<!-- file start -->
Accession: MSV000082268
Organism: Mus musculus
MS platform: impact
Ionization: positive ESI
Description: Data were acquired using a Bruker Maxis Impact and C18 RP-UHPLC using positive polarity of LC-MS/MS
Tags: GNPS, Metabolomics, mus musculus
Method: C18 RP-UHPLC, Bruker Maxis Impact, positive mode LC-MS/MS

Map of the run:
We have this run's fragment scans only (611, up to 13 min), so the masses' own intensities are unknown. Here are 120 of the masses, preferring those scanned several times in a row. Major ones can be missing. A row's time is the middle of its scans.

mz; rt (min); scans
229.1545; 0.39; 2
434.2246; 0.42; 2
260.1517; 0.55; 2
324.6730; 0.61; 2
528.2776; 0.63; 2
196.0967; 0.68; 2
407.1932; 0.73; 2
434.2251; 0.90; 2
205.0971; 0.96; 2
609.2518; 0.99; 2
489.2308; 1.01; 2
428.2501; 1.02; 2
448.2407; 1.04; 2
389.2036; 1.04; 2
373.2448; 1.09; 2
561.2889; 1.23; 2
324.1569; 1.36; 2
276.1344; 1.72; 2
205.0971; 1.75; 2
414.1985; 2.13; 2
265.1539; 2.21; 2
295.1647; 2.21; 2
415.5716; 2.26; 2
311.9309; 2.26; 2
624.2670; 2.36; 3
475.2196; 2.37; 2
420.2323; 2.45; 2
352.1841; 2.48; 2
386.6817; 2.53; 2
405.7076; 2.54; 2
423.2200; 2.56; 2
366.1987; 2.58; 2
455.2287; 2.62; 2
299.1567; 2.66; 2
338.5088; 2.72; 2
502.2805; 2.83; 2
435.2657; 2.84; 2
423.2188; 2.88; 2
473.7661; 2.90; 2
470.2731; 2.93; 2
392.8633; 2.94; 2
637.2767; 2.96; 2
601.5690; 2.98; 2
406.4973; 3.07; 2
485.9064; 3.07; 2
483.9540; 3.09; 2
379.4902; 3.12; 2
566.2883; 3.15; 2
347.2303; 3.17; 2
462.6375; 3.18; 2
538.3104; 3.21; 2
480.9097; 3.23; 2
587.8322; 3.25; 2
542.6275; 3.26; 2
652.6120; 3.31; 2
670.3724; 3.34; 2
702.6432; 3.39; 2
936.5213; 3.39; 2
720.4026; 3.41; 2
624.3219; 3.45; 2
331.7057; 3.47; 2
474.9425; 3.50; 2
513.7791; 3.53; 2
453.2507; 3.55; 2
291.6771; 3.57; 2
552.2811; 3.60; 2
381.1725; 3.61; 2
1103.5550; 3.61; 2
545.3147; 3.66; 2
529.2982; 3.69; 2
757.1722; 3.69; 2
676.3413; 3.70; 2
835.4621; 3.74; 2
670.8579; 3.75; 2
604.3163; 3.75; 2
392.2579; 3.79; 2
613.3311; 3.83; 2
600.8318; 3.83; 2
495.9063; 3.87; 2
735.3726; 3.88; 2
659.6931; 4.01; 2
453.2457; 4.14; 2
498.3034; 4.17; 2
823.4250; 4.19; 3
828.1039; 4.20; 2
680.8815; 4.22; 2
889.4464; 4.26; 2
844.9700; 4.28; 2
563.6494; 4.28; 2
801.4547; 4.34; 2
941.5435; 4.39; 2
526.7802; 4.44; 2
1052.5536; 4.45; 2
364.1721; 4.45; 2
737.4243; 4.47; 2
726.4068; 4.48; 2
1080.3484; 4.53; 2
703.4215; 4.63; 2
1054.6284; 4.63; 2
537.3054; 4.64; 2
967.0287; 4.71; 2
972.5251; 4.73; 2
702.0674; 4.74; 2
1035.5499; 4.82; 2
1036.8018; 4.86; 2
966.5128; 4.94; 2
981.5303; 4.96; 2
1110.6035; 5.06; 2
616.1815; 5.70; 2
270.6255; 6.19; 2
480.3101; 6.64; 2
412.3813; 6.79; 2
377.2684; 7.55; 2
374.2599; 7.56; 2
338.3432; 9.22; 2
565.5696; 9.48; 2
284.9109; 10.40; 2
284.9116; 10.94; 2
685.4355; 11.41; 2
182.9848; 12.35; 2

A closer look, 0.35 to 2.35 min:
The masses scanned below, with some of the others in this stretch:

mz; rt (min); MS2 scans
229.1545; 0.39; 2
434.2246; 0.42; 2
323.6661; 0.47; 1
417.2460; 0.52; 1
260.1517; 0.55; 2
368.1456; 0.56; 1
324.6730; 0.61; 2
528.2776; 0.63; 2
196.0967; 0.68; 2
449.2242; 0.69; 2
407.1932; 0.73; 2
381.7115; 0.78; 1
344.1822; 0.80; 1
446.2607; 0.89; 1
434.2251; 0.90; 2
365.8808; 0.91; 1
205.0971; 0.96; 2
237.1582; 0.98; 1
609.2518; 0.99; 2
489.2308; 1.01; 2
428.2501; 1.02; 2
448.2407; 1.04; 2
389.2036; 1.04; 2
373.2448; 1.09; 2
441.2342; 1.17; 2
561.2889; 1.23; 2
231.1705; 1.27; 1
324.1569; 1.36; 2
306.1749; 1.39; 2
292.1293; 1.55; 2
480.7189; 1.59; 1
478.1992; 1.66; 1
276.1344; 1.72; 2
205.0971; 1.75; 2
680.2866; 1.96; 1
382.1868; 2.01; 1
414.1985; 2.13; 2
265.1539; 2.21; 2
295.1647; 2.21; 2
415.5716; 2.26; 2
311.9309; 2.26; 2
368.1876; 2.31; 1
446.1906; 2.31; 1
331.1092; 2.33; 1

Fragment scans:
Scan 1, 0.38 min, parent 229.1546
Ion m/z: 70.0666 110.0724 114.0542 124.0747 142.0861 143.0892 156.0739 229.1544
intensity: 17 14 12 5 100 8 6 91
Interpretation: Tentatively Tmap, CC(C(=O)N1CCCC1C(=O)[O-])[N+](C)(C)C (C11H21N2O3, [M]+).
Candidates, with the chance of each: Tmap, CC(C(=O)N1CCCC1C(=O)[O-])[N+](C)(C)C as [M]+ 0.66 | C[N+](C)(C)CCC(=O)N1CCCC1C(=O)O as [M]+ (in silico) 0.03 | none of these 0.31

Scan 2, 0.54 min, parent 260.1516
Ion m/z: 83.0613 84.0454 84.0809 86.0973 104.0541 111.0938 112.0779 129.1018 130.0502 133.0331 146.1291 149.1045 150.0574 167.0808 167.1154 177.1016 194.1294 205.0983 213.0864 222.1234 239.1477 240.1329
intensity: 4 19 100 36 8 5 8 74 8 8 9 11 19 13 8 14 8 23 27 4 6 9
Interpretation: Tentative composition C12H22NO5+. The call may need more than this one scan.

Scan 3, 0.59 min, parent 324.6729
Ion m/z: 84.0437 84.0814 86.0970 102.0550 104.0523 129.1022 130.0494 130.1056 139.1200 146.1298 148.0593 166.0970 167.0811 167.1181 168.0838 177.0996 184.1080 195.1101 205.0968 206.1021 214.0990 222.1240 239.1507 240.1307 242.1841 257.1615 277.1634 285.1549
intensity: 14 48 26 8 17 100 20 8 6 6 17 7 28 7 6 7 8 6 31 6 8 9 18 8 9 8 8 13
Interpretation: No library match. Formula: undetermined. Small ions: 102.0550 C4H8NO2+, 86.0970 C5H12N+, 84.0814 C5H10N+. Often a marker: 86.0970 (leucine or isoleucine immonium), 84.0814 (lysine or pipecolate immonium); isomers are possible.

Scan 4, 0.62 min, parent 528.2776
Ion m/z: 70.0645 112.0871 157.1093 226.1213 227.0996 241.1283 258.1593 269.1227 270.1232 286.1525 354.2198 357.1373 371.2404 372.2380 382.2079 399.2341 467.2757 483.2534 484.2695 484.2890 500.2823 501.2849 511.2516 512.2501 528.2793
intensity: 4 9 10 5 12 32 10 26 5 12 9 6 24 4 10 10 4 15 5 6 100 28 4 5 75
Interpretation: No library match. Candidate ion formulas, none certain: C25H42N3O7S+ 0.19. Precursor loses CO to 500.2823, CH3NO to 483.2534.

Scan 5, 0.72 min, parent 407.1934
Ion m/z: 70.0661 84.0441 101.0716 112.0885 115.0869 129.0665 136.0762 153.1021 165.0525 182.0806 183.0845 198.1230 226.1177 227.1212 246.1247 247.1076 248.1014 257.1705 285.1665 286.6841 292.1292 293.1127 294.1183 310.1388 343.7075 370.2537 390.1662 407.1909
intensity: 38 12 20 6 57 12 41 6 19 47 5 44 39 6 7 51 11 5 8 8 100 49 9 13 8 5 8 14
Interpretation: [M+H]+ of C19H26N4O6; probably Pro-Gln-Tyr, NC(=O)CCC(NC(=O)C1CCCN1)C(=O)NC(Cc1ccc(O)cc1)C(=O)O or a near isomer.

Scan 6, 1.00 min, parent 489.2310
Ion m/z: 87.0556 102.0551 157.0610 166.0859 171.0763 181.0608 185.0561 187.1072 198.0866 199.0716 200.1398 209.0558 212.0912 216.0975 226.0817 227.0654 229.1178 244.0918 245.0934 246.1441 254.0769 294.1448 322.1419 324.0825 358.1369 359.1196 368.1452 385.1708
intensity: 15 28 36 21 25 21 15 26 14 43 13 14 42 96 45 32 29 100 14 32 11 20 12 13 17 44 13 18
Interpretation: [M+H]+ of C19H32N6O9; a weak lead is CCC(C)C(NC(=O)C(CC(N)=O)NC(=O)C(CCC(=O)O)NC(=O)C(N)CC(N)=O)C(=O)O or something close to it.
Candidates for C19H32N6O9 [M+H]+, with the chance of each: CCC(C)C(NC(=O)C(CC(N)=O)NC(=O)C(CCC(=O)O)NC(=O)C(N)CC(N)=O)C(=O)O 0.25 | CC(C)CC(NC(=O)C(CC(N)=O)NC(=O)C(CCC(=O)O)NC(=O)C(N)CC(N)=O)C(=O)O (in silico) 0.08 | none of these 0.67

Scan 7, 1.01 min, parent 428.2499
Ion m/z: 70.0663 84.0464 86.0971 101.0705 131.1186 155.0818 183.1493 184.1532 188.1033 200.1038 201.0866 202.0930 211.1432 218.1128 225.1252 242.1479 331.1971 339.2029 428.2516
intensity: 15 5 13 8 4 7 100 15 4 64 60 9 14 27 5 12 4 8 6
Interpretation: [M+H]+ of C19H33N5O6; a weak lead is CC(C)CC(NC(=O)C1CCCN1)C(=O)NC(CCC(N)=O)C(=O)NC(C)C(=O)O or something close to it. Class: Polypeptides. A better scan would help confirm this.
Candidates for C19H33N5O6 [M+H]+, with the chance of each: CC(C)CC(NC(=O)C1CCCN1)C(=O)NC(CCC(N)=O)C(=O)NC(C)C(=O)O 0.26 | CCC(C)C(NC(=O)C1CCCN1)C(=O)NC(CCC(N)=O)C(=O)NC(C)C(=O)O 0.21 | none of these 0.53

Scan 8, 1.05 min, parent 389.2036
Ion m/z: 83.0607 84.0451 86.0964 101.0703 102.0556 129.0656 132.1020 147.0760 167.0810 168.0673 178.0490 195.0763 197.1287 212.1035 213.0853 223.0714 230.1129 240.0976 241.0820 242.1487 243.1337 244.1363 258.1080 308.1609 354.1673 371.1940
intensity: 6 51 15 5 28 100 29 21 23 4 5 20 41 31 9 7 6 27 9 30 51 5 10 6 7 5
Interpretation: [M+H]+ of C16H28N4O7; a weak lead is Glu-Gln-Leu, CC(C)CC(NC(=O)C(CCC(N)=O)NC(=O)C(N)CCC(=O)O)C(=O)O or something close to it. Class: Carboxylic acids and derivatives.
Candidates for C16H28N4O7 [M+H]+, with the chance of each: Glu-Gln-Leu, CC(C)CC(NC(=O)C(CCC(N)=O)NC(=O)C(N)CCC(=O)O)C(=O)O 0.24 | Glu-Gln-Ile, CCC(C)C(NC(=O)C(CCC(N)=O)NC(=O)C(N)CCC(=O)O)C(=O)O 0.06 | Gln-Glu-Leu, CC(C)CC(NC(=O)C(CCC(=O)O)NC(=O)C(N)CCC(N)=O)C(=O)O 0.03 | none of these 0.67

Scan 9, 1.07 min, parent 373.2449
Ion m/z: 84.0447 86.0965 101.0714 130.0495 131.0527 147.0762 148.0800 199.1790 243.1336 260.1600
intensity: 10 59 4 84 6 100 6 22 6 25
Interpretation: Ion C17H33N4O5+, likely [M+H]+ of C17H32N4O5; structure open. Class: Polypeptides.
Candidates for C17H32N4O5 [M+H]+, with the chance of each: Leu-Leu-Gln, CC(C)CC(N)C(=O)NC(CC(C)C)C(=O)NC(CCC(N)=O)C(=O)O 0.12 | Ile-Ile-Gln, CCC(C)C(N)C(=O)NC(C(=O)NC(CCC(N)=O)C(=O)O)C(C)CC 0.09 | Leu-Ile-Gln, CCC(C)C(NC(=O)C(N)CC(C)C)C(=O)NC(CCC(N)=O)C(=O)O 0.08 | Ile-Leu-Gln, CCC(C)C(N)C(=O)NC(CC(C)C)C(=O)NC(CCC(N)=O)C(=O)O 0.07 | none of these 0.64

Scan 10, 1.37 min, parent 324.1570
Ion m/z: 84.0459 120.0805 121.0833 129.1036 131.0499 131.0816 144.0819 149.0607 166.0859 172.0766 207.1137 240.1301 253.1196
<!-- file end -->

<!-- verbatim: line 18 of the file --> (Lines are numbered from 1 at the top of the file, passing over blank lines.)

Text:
434.2251; 0.90; 2